Download Divine Talk: Religious Argumentation in Demosthenes by Gunther Martin PDF

Download Divine Talk: Religious Argumentation in Demosthenes by Gunther Martin PDF

By Gunther Martin

Gunther Martin examines the references to faith within the speeches of Demosthenes and different Athenian orators within the 4th century BC. partly I he demonstrates the function faith performs within the rhetorical technique of speeches in political trials: his major argument is that audio system needed to be constant of their method of faith all through their profession. It used to be impossible to alter from being a practical to a `religious' speaker and again, however it was once attainable, while writing for others, to take advantage of faith in a manner one don't have used it whilst supplying a speech oneself. partially II Martin offers with meeting speeches and speeches in inner most trials, during which spiritual references are a ways scarcer. within the meeting, except surely spiritual issues are mentioned, faith turns out to were virtually inadmissible, whereas in deepest trials it's procedural components that offer nearly all of non secular references.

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Additional resources for Divine Talk: Religious Argumentation in Demosthenes

Example text

The claim that it was IóÝâåØÆ required justiWcation to seem plausible. Demosthenes, therefore, has to suggest that the sacredness the winner’s crown lacks in public opinion is still an attribute of the choregic crown. Only if he manages to manipulate the view of his audience, that is if he can convince them that his status when punched was diVerent from that of a mere victor (closer to that of the performing chorister), can he claim more easily that violation was a sacrilege. The same eVect of enhancing Demosthenes’ status is secondly achieved by making a connection with the oYcials of the city who enjoyed a ‘sacred’ status.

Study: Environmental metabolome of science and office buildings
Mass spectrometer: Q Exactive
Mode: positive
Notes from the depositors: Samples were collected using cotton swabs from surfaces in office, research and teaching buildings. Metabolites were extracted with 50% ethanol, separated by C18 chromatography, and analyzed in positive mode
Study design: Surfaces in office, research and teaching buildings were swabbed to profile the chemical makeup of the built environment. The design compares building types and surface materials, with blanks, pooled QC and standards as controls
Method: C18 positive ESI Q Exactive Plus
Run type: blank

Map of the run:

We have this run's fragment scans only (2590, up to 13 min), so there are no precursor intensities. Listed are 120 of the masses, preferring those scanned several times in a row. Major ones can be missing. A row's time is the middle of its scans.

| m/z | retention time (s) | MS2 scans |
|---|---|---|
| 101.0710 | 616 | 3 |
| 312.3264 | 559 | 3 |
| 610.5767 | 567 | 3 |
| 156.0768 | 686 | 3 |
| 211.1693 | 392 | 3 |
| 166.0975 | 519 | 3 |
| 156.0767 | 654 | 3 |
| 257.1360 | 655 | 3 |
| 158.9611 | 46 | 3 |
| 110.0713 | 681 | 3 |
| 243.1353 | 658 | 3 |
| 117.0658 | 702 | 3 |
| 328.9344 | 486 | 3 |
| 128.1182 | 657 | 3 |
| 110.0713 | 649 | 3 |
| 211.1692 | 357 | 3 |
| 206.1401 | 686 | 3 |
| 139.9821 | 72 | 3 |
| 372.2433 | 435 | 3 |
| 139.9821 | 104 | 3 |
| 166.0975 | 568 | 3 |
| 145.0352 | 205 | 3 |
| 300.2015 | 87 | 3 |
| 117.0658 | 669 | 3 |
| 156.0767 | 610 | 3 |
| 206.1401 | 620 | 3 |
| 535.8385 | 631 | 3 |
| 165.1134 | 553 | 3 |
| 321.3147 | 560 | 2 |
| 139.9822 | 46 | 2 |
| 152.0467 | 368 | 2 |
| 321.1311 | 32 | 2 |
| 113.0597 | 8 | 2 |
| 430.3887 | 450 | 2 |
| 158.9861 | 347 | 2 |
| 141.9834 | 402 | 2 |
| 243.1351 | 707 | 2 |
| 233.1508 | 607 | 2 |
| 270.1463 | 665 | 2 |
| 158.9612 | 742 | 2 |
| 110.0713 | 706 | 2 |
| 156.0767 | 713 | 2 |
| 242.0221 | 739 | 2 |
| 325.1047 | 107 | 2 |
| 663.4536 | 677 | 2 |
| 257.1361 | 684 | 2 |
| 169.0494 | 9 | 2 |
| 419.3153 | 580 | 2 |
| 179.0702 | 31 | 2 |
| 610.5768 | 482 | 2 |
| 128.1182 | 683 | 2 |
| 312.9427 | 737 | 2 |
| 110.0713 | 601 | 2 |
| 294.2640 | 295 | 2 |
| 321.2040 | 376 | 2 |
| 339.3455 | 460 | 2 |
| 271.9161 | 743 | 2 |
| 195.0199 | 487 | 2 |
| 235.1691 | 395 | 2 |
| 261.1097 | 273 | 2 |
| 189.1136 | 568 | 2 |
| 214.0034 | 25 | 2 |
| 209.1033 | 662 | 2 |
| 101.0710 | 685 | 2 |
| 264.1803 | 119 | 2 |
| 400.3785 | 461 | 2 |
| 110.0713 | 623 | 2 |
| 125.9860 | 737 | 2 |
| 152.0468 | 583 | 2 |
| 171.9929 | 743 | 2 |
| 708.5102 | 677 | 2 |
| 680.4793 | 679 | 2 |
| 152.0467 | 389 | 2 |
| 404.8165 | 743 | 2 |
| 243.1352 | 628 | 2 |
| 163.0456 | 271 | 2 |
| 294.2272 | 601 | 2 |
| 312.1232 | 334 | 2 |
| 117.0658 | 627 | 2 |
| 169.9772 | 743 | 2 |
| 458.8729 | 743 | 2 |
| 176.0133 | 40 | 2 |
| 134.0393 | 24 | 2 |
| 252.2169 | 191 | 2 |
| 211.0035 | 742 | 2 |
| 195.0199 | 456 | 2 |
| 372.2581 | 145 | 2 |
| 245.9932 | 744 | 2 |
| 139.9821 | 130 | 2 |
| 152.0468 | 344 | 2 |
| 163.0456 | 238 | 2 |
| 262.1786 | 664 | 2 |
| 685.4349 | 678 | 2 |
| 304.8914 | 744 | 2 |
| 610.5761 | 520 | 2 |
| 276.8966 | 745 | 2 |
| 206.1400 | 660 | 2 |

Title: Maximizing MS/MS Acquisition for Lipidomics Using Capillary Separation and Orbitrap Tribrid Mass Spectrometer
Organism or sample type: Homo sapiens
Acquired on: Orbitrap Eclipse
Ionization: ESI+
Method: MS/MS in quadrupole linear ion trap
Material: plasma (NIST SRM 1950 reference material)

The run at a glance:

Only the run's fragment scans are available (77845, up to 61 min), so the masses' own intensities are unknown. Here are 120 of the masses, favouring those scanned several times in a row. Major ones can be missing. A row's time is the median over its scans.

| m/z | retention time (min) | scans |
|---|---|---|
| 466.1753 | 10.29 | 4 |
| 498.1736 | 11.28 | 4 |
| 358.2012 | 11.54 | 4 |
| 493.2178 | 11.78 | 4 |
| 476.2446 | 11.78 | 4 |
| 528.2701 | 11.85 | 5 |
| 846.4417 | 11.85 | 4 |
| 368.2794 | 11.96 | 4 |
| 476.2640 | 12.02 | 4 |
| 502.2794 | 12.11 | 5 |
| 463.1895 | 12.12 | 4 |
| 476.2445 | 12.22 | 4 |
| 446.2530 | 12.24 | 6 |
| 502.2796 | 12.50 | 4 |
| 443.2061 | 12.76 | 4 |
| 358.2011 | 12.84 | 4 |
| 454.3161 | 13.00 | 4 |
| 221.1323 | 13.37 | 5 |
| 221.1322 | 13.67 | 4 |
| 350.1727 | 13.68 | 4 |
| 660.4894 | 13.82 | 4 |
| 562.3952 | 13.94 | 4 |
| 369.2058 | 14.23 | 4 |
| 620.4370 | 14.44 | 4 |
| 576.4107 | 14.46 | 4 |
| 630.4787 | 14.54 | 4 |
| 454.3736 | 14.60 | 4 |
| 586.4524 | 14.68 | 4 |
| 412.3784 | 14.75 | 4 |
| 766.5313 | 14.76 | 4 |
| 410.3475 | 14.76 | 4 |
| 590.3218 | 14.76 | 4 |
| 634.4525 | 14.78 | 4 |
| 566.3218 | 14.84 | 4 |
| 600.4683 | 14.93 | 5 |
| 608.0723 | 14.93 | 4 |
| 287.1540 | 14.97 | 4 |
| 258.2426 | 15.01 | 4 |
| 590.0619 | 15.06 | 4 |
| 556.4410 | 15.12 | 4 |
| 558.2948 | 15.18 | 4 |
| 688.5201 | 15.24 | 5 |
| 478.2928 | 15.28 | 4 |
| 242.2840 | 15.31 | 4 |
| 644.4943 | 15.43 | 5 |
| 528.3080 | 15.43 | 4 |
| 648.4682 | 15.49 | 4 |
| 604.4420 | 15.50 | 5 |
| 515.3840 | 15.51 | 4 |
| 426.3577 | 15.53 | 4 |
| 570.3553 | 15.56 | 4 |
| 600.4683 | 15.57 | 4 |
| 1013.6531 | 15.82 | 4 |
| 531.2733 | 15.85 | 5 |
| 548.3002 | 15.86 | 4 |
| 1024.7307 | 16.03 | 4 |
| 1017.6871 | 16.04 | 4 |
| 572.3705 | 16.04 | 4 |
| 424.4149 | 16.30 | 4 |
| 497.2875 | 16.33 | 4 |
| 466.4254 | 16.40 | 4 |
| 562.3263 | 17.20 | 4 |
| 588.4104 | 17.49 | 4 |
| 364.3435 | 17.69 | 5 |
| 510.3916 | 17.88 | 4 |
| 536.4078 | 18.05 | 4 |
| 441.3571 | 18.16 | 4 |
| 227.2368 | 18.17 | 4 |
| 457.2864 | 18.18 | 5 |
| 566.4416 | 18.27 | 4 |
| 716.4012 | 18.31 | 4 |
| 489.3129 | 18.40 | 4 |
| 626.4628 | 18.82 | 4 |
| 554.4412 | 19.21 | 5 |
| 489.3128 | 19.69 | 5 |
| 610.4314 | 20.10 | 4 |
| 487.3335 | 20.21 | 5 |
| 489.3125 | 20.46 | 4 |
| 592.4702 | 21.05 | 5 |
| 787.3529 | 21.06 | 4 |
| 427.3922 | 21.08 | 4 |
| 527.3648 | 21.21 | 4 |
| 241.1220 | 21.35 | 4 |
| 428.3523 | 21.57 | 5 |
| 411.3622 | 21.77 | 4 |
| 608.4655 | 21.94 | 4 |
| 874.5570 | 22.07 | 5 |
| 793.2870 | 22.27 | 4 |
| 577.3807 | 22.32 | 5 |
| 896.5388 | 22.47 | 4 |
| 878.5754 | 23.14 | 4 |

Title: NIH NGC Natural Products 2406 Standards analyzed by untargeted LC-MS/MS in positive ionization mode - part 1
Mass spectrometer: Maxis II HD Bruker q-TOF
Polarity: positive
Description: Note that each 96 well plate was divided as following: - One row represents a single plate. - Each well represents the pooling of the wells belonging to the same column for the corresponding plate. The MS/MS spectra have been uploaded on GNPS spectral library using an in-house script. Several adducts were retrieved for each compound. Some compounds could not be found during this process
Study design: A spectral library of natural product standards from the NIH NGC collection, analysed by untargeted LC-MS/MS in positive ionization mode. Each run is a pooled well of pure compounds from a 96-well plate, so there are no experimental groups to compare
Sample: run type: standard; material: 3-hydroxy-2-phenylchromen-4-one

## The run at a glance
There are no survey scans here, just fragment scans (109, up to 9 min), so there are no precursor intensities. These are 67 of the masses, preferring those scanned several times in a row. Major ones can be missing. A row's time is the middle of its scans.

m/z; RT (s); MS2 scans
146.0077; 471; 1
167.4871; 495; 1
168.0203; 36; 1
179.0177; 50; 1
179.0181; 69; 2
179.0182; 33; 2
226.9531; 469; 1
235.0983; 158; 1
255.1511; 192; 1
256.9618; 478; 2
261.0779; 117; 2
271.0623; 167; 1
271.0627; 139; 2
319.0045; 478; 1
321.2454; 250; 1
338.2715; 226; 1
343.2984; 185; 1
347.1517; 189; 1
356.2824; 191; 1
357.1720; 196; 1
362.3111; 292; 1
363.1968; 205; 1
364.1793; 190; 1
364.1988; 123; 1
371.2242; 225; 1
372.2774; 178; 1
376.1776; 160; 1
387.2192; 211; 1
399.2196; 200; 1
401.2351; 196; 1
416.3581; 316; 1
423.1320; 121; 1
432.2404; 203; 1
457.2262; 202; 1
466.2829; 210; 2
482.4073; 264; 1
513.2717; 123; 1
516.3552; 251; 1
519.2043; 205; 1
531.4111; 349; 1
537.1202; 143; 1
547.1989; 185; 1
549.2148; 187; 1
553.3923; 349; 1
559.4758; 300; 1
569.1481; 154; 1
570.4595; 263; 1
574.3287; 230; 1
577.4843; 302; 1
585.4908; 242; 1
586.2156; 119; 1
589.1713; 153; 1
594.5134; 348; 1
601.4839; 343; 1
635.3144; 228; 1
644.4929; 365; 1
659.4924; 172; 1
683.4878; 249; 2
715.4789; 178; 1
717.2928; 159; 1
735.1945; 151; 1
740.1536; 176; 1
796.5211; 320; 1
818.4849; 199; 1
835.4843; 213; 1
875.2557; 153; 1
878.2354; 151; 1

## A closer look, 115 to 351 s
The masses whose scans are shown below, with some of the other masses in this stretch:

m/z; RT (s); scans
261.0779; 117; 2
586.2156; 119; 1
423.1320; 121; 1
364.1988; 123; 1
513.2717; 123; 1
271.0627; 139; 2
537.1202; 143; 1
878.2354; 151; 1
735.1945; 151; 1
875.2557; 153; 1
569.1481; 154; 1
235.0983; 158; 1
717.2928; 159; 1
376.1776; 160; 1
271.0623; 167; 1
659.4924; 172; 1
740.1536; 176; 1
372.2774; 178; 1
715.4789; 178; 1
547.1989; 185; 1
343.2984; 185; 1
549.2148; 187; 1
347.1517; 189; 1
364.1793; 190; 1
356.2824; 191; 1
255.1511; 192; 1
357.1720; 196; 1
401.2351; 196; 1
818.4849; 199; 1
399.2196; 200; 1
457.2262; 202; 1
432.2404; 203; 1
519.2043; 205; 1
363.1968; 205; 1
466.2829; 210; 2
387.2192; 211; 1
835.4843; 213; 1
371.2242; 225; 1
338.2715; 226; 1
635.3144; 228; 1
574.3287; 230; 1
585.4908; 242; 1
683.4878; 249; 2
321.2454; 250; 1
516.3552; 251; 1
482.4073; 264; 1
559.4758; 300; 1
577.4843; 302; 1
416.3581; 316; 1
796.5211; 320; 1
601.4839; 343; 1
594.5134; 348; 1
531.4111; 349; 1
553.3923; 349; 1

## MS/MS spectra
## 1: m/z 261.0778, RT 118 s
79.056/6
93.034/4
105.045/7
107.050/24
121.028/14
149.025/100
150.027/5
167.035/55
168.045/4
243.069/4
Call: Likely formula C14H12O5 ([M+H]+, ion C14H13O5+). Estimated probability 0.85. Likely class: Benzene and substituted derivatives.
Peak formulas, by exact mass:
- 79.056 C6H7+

Demosthenes generalizes and claims sacrosanctity for everyone ‘to whom the city gives the privilege of wearing a crown (óôåçÆíÅçïæßÆ) or any honour’ (§33). He thus includes himself and explains that the attack against him, as a choregos during the sacred season, was a public oVence. Finally, Demosthenes explains that the pre-existing laws had obviously not suYced, so that the law on the Dionysia (that is, on the ðæïâïºÞ) was introduced. 14 In this way the god is introduced into the speech, the festival is 13 Demosthenes mentions the garment again in the discussion about the procedure he has chosen to pursue (§25–8).

Against Midias (Or. 37 Demosthenes’ terminology is thus questionable:38 he attempts to confer a high level of solemnity and authority on his role in the Dionysia, but cannot assume that his audience is willing to follow his interpretation. It is strained and for this reason he can neither dwell on this point too long nor completely pass over the attribute of sacredness unless he wants to leave the court confused by the obscurity of his remark. The immediate aim of this pretence is obvious. A priest deWnitely possesses the status of inviolability, for he is ‘a kind of walking temple’;39 so Demosthenes makes Midias’ destruction of the cloaks seem closer to being a sacrilege by equating them with those of priests, which are viewed as untouchable.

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